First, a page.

A less serious offense than a felony, a misdemeanor may nonetheless involve incarceration and substantial fines. The terminology and sanctions related to misdemeanors vary from state to state.
As a general rule, a misdemeanor is a criminal offense that carries a penalty of up to one year in detention. In most instances, the incarceration is in a county jail or similar facility, rather than a prison. Most misdemeanor convictions also require the payment of a fine. Probation, community service and restitution (repayment of the victim’s losses) may be ordered. If you have been charged with a misdemeanor, you have the right to trial established by the U.S. Constitution.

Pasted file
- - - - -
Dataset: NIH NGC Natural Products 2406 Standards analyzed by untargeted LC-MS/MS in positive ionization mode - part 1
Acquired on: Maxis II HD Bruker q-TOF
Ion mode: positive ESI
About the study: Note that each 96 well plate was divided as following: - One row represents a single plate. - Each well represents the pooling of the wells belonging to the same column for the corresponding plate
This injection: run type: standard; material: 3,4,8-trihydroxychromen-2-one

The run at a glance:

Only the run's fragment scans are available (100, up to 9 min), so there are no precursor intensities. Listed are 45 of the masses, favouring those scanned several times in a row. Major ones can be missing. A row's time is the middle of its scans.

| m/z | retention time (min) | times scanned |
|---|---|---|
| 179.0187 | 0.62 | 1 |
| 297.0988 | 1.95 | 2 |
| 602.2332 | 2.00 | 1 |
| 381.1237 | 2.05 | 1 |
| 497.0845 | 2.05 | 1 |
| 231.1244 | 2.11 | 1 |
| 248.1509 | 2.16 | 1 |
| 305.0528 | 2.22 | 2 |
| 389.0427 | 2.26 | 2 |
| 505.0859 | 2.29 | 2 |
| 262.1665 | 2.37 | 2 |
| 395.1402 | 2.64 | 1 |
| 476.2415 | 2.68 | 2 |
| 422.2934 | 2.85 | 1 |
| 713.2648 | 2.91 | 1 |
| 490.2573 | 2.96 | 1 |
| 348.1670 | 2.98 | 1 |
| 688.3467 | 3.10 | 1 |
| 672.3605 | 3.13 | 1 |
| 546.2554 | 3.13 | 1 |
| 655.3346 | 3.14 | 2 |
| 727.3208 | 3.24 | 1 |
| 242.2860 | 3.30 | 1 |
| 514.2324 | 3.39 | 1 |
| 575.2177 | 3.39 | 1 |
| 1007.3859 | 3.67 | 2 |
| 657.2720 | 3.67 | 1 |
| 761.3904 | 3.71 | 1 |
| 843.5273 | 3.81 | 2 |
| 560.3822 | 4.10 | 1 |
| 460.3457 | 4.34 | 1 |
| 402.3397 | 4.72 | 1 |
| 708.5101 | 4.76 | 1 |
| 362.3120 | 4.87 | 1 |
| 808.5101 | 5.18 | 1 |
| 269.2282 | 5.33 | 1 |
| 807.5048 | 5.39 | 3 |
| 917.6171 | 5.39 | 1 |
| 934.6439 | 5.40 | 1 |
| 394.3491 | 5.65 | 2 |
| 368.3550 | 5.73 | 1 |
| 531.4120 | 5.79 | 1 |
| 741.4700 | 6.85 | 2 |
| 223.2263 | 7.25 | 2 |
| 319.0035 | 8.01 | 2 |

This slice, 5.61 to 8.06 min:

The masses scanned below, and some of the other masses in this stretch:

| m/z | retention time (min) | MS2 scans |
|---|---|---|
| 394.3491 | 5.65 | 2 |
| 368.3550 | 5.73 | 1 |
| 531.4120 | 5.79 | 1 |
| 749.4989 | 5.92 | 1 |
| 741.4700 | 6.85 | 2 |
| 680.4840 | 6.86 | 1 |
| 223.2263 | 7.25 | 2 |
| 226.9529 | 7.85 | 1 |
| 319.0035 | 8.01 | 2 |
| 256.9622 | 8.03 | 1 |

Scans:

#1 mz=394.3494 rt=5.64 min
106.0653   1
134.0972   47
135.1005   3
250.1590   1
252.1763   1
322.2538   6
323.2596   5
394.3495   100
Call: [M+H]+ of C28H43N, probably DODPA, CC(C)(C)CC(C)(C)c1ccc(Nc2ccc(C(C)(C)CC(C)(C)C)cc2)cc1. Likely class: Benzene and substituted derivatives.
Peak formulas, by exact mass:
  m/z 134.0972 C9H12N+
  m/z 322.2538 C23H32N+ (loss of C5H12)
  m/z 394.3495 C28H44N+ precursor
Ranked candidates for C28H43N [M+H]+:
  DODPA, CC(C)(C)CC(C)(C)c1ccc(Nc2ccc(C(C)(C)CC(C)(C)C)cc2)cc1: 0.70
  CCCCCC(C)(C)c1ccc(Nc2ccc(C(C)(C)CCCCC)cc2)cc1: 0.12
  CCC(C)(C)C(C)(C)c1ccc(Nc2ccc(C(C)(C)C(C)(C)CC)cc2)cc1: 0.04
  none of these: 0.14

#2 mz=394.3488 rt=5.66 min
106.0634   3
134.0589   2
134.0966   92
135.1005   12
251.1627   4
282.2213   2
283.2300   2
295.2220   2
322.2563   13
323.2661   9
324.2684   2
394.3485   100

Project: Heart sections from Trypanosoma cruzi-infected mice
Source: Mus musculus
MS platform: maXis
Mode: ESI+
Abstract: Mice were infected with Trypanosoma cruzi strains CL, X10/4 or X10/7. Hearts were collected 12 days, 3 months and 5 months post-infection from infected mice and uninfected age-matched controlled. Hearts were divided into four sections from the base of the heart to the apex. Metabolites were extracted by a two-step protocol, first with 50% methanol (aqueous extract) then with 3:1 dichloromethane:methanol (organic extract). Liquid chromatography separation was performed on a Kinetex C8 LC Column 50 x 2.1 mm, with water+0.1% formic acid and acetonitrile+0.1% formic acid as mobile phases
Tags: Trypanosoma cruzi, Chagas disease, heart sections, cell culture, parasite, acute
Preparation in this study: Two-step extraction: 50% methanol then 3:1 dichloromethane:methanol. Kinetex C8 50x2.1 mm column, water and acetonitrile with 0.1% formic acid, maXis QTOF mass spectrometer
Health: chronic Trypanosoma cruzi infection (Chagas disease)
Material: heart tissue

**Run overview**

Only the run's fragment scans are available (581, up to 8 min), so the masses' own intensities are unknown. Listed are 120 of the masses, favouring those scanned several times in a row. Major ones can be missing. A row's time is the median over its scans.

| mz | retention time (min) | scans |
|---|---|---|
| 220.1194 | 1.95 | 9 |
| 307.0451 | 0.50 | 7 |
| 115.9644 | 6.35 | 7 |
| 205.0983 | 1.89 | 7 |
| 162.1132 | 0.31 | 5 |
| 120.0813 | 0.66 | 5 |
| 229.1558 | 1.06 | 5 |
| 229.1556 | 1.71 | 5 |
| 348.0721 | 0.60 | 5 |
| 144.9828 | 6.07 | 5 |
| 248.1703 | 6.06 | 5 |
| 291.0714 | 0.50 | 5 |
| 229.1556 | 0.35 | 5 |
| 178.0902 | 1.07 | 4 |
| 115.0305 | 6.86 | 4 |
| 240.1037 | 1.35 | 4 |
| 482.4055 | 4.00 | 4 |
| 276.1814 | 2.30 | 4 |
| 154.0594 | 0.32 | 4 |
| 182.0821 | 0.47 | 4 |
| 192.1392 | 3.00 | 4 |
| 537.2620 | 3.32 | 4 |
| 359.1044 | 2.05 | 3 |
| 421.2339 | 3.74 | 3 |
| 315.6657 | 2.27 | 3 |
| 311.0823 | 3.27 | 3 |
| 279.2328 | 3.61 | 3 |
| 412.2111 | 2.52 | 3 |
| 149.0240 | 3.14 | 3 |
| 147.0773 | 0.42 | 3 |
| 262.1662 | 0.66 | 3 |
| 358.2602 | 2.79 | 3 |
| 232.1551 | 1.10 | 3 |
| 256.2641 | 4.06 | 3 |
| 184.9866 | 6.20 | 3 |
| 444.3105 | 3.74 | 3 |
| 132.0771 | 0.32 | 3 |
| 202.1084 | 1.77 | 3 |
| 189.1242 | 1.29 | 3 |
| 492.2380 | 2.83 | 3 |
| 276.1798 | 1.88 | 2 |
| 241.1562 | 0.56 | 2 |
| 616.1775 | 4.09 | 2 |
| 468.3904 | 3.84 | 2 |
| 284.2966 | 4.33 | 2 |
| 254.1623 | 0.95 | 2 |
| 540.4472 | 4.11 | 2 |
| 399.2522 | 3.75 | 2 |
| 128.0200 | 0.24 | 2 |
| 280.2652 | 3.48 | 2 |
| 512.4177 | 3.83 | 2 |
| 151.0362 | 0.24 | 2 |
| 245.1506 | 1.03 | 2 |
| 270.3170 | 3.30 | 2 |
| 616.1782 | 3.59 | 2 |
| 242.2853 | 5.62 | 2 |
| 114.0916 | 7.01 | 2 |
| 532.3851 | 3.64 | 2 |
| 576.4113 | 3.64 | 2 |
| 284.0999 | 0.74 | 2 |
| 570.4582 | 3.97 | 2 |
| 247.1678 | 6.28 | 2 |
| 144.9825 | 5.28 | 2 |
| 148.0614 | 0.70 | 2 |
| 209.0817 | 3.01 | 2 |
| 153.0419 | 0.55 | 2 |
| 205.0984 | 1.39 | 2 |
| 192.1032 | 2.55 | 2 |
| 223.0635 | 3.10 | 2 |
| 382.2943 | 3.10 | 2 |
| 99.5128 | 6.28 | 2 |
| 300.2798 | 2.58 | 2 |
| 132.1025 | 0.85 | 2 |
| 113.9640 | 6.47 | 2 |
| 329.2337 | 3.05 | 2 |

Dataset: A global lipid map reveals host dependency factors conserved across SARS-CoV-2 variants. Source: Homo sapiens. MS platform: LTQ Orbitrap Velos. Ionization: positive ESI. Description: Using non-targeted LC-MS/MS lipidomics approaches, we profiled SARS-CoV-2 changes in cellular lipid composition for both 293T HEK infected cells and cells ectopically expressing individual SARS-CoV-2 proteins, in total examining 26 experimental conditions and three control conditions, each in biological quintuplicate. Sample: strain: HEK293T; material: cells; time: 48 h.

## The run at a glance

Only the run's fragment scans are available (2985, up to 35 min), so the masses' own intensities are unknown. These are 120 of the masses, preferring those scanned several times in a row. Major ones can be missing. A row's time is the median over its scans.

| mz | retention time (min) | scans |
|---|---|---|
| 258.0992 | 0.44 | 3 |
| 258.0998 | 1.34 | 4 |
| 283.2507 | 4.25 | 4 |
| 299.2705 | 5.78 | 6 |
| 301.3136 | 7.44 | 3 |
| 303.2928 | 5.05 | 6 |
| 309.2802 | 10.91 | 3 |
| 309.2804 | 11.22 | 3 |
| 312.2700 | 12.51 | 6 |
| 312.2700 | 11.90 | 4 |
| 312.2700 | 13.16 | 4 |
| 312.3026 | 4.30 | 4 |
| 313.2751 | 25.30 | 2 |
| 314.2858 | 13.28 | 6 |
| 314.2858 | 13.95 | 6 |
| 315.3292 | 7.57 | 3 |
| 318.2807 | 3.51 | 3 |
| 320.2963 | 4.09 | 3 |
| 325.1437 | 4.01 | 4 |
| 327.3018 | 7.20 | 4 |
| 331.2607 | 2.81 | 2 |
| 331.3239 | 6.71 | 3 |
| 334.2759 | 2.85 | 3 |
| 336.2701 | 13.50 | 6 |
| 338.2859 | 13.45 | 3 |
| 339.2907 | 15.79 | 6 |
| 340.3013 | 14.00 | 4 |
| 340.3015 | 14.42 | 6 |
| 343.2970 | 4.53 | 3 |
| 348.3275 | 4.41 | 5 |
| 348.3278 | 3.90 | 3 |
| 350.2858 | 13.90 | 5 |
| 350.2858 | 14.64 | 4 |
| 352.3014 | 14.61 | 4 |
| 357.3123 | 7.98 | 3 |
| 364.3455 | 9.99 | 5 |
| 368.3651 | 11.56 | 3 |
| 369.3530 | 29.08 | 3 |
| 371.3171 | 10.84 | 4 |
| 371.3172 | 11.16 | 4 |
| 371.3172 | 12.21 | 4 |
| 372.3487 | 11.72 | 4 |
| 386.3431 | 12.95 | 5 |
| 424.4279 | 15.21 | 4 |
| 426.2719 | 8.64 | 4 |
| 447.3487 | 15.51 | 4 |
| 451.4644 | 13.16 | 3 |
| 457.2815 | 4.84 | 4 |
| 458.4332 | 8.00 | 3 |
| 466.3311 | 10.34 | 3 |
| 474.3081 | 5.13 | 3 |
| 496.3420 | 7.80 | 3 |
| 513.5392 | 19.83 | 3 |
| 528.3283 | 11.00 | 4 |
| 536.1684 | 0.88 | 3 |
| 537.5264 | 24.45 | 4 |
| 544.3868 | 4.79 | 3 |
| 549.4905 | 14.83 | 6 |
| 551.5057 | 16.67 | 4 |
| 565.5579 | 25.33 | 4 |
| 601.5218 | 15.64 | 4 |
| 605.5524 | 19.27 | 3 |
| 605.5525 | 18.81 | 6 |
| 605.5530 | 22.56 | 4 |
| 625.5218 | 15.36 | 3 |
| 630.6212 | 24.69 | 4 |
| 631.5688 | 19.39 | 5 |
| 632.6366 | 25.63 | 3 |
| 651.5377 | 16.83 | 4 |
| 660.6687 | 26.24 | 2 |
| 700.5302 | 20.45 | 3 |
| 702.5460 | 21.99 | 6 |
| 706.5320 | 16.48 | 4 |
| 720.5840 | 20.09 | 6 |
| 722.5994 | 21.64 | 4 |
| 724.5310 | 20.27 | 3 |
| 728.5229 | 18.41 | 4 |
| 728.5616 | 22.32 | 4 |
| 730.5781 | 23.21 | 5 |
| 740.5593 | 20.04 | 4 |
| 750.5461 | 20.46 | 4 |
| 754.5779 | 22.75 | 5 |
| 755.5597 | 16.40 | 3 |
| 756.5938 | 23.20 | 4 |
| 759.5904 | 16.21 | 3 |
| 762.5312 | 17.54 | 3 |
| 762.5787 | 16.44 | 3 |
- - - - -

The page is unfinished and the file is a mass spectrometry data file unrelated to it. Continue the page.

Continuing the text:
Examples of Misdemeanor Charges
Often, what differentiates a misdemeanor from a felony is the severity of the crime. For example, theft crimes under a certain dollar amount—typically identified as petty theft or petty larceny—are generally misdemeanors, but theft crimes over a certain dollar amount—grand theft or grand larceny—will be tried as felony offenses. Some minor drug offenses, such as possession, are customarily misdemeanors, unless the evidence suggests that the possession was with the intent to sell, which may make the charge a felony.
Other crimes considered misdemeanors include:
- Most DUI/DWI charges
Even though a misdemeanor results in a lesser punishment, it will still appear on your criminal record.